When divorce takes place, everyone in the family is affected. Often the impact on grandparents is overlooked amidst the turmoil involving parents and children. But the affect can be devastating for grandparents who want to help and also stay in the lives of the children they love.
Grandparents frequently ask me, “How do I help and stay close to my grandkids when we are geographically separated?” Even more challenging, how do you cope as grandparents when the consequences of divorce limits or ends physical visits with the grandkids?
You do that by maintaining and strengthening the relationship you already have using the technology available and your best communication skills with your grown child’s former spouse.
When possible, ask permission to continue the relationship with the kids when they are with the “Ex.” Let them know how much it means to you and how important it is for children to have consistency with family in their lives following a divorce. Stay impartial, don’t accuse or reprimand, be respectful. This can be a challenging relationship dance for you, but it’s certainly worth it on behalf of your grandchildren.
Seek out the help of a Divorce Coach, therapist or support group if you are having problems and need guidance in forging this new relationship dynamic.
Here are some ways you can stay in the lives of your grandchildren despite the distance between you and the divorce:
- Create a special Journal of activities that you can share with your grandkids. This might take the form of a travelogue of places you’ve explored, people you’ve visited, movies you saw and other activities you’ve participated in. You can send them souvenirs from each place as something to show and talk about on your next phone call or video visit. These may include restaurant menus, movie ticket stubs, tee shirts, colorful brochures, postcards, hats, pens, etc.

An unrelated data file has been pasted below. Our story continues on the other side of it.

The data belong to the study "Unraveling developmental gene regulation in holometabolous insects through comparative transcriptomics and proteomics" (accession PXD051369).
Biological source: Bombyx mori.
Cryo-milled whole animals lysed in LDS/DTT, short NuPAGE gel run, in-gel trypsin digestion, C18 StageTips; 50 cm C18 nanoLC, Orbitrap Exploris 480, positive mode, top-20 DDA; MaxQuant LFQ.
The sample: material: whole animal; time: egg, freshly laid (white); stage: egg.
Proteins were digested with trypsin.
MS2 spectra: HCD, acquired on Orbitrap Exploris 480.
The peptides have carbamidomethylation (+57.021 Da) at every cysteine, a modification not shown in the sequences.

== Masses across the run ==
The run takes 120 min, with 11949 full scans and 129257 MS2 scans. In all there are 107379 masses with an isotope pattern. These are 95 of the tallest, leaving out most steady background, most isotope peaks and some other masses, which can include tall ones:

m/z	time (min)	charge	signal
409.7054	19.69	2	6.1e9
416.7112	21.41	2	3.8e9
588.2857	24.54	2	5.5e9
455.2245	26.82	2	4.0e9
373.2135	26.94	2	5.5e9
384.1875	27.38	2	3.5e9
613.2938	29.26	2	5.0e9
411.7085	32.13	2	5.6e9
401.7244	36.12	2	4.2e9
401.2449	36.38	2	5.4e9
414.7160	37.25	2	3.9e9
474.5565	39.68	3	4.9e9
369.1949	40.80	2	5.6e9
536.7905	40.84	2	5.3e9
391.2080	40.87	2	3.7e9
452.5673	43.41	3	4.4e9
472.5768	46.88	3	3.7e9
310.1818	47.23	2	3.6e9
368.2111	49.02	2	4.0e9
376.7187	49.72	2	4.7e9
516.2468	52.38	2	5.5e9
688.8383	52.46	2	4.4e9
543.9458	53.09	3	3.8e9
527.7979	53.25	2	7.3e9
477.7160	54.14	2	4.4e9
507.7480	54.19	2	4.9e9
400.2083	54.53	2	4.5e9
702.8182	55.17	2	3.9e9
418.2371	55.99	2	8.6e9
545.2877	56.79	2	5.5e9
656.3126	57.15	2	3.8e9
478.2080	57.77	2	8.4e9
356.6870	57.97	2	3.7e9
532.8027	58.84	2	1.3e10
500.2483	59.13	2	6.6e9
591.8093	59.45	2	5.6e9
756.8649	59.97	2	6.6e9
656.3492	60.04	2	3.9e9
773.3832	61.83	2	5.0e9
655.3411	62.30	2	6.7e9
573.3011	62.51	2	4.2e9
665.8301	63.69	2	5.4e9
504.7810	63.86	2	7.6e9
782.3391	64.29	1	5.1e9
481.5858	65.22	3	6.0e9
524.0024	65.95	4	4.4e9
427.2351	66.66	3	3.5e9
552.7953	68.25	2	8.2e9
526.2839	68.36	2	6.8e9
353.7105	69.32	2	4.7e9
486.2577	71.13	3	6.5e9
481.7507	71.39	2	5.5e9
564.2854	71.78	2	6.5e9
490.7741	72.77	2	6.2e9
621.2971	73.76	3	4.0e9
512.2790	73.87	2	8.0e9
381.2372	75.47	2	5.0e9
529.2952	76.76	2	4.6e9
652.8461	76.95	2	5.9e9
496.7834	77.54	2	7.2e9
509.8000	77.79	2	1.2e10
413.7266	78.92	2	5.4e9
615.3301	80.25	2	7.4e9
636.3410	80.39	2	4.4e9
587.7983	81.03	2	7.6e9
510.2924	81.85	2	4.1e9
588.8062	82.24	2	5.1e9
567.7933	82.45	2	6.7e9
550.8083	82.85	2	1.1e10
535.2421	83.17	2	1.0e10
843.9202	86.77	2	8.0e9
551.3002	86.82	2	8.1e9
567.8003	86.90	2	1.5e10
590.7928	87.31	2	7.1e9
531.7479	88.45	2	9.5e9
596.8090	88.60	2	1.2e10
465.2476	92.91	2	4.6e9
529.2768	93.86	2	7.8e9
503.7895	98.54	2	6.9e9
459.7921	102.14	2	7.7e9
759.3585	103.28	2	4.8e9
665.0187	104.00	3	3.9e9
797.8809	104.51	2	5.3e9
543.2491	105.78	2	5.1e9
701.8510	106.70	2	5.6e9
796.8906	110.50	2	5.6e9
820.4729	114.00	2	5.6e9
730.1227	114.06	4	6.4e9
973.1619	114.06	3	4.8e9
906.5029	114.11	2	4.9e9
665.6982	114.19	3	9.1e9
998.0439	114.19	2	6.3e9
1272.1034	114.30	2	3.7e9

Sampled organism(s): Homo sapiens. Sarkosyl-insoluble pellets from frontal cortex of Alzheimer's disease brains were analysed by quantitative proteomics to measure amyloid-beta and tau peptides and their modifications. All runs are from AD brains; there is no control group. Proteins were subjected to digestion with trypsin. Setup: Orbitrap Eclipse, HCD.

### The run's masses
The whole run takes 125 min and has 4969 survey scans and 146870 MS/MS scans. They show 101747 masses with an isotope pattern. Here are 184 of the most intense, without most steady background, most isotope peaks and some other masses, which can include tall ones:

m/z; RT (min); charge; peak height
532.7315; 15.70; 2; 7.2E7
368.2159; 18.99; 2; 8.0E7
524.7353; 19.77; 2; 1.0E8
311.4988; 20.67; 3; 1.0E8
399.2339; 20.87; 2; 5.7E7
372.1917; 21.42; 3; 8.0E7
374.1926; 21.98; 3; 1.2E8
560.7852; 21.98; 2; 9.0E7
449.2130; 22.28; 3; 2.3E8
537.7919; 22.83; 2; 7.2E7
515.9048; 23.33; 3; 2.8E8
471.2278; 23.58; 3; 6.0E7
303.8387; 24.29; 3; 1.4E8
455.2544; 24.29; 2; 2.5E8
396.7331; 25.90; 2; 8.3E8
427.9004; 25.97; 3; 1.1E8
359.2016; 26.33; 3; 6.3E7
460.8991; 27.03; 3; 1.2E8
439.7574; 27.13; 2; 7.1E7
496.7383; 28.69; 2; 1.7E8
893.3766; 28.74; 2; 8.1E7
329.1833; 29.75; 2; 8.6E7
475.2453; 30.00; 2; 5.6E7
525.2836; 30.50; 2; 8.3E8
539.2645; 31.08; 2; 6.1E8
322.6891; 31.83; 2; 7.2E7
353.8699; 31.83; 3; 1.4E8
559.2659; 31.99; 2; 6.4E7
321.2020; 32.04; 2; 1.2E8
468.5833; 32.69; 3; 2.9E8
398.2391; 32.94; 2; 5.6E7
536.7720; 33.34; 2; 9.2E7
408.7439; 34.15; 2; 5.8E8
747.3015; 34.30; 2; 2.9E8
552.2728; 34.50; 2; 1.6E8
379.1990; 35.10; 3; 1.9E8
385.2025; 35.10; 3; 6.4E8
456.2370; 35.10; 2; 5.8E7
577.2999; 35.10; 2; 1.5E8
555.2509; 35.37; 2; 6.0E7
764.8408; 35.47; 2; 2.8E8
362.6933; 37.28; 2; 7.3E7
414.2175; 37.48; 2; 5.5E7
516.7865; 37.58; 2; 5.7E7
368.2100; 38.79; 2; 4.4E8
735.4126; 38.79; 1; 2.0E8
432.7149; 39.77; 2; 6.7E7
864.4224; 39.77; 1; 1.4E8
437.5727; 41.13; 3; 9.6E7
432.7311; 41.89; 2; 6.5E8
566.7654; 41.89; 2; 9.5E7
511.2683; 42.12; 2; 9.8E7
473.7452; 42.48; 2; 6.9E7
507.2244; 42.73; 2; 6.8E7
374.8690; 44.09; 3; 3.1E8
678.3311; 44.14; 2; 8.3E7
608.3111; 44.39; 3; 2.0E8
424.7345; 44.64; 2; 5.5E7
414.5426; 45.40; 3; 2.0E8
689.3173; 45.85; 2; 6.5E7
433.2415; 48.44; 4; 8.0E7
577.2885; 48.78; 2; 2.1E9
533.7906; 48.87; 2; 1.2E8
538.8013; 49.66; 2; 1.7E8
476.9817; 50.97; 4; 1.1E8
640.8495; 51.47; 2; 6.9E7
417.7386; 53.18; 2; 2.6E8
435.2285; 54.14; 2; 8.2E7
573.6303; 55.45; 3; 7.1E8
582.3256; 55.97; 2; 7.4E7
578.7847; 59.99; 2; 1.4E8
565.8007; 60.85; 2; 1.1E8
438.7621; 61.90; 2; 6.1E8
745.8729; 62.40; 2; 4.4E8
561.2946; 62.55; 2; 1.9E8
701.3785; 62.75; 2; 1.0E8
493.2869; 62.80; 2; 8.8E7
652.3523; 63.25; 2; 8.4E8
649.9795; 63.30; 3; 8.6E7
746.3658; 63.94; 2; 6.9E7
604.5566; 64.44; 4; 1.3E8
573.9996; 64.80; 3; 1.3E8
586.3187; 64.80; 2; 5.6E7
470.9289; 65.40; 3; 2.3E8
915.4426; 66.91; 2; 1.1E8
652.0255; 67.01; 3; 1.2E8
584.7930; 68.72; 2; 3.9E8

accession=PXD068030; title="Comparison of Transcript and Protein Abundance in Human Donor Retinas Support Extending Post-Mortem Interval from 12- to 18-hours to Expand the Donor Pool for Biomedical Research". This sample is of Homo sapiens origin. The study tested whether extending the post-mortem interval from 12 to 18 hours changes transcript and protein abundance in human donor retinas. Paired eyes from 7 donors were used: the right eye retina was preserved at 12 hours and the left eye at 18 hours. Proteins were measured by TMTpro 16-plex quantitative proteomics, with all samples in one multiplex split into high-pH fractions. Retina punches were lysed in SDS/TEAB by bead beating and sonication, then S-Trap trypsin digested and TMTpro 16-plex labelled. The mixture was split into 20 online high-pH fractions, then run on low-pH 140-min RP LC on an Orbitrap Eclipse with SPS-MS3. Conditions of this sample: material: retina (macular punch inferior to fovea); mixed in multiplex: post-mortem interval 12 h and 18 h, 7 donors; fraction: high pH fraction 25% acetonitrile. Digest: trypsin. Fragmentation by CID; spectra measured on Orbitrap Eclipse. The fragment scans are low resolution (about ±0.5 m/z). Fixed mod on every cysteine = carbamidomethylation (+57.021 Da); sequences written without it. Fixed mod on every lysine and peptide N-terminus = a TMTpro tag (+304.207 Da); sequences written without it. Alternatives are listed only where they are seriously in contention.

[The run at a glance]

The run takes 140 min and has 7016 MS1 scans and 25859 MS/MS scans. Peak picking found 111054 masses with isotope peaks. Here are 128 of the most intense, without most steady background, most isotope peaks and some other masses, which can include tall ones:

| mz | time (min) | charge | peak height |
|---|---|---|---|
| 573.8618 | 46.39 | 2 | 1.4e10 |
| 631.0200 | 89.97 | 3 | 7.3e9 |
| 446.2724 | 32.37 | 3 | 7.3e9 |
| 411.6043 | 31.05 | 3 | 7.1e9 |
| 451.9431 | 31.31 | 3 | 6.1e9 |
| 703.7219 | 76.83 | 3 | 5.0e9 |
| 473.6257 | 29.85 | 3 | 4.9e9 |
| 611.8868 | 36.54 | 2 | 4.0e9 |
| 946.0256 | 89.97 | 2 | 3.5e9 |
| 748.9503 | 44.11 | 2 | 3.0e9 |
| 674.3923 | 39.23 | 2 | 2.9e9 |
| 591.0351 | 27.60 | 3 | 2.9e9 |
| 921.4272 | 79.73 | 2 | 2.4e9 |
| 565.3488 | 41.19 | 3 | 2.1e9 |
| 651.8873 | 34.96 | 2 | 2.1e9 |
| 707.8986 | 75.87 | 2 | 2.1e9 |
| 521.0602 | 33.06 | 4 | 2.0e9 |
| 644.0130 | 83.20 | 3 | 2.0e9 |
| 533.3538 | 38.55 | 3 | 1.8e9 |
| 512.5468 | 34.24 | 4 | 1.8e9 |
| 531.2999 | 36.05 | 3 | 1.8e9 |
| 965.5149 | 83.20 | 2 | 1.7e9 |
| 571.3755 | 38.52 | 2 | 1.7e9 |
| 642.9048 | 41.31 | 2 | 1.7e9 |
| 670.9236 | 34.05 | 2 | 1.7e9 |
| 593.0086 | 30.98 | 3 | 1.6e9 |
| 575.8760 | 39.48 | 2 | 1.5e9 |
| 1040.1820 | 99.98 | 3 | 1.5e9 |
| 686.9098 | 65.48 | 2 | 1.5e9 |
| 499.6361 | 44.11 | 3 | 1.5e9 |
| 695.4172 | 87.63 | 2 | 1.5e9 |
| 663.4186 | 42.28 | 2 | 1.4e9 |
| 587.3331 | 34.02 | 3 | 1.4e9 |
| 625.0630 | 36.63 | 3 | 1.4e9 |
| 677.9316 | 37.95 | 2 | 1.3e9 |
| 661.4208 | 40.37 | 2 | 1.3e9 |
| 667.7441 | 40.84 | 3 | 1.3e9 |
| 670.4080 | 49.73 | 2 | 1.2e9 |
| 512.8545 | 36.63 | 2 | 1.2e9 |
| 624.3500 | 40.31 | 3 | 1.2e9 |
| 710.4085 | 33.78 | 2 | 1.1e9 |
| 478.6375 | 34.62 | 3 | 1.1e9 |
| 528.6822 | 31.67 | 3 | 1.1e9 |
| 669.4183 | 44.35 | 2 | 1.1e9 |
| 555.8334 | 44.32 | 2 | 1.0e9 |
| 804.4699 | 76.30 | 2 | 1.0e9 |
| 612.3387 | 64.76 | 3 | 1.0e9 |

- Request the same from them. Let them send you a story about places they visited, parties they attended, school trips, weekend activities or other “adventures.”
- Send an email or text message “of the week” to the kids with a theme: such as the Staying Warm Tip of the Week, Favorite Meal or Dessert of the Week, Pet Trick of the Week, quote from a Favorite Book you’re both reading that week, Joke of the Week, etc. – just to keep in touch.
- Volunteer your time at a hospital, toy or food distribution drive or other event to help needy children in your community so you feel valued while interacting with and bringing joy to other children. Then tell the grandchildren about your activities.
- Make plans to see the same movie as your grandkids on the same day and then schedule a call to discuss the movie together and share the experience in your own way.
- Do the same with chapters of a book so you have scheduled calls planned in which you discuss the characters and share your opinions about their situations.
- Make a weekly or monthly video catching up on your life to send to the grandkids. Nothing fancy required. Have things to show on the video such as playing with your dog, new outfit you’ve bought, a new recipe you’ve tried, a new flower you’ve planted in the garden, etc.
Consistency, flexibility and unconditional love go a long way toward strengthening your bond with your grandchildren. Be there for them. Be understanding when they don’t always respond in the ways you desire or expect. Be aware of the transitions children make as they age and enter different stages of growth and interests. Take advantage of all the blessings today’s technology provides for maintaining communication – and keep your relationship with your grandkids thriving throughout their lives!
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Rosalind Sedacca, CDC, is a Divorce & Parenting Coach, author and Founder of the Child-Centered Divorce Network. For her free ebook on Post-Divorce Parenting, coaching services and other valuable resources on divorce and parenting issues visit http://www.childcentereddivorce.com. To learn more about her internationally acclaimed book on telling kids about divorce, visit http://www.howdoitellthekids.com.
All rights reserved. © Rosalind Sedacca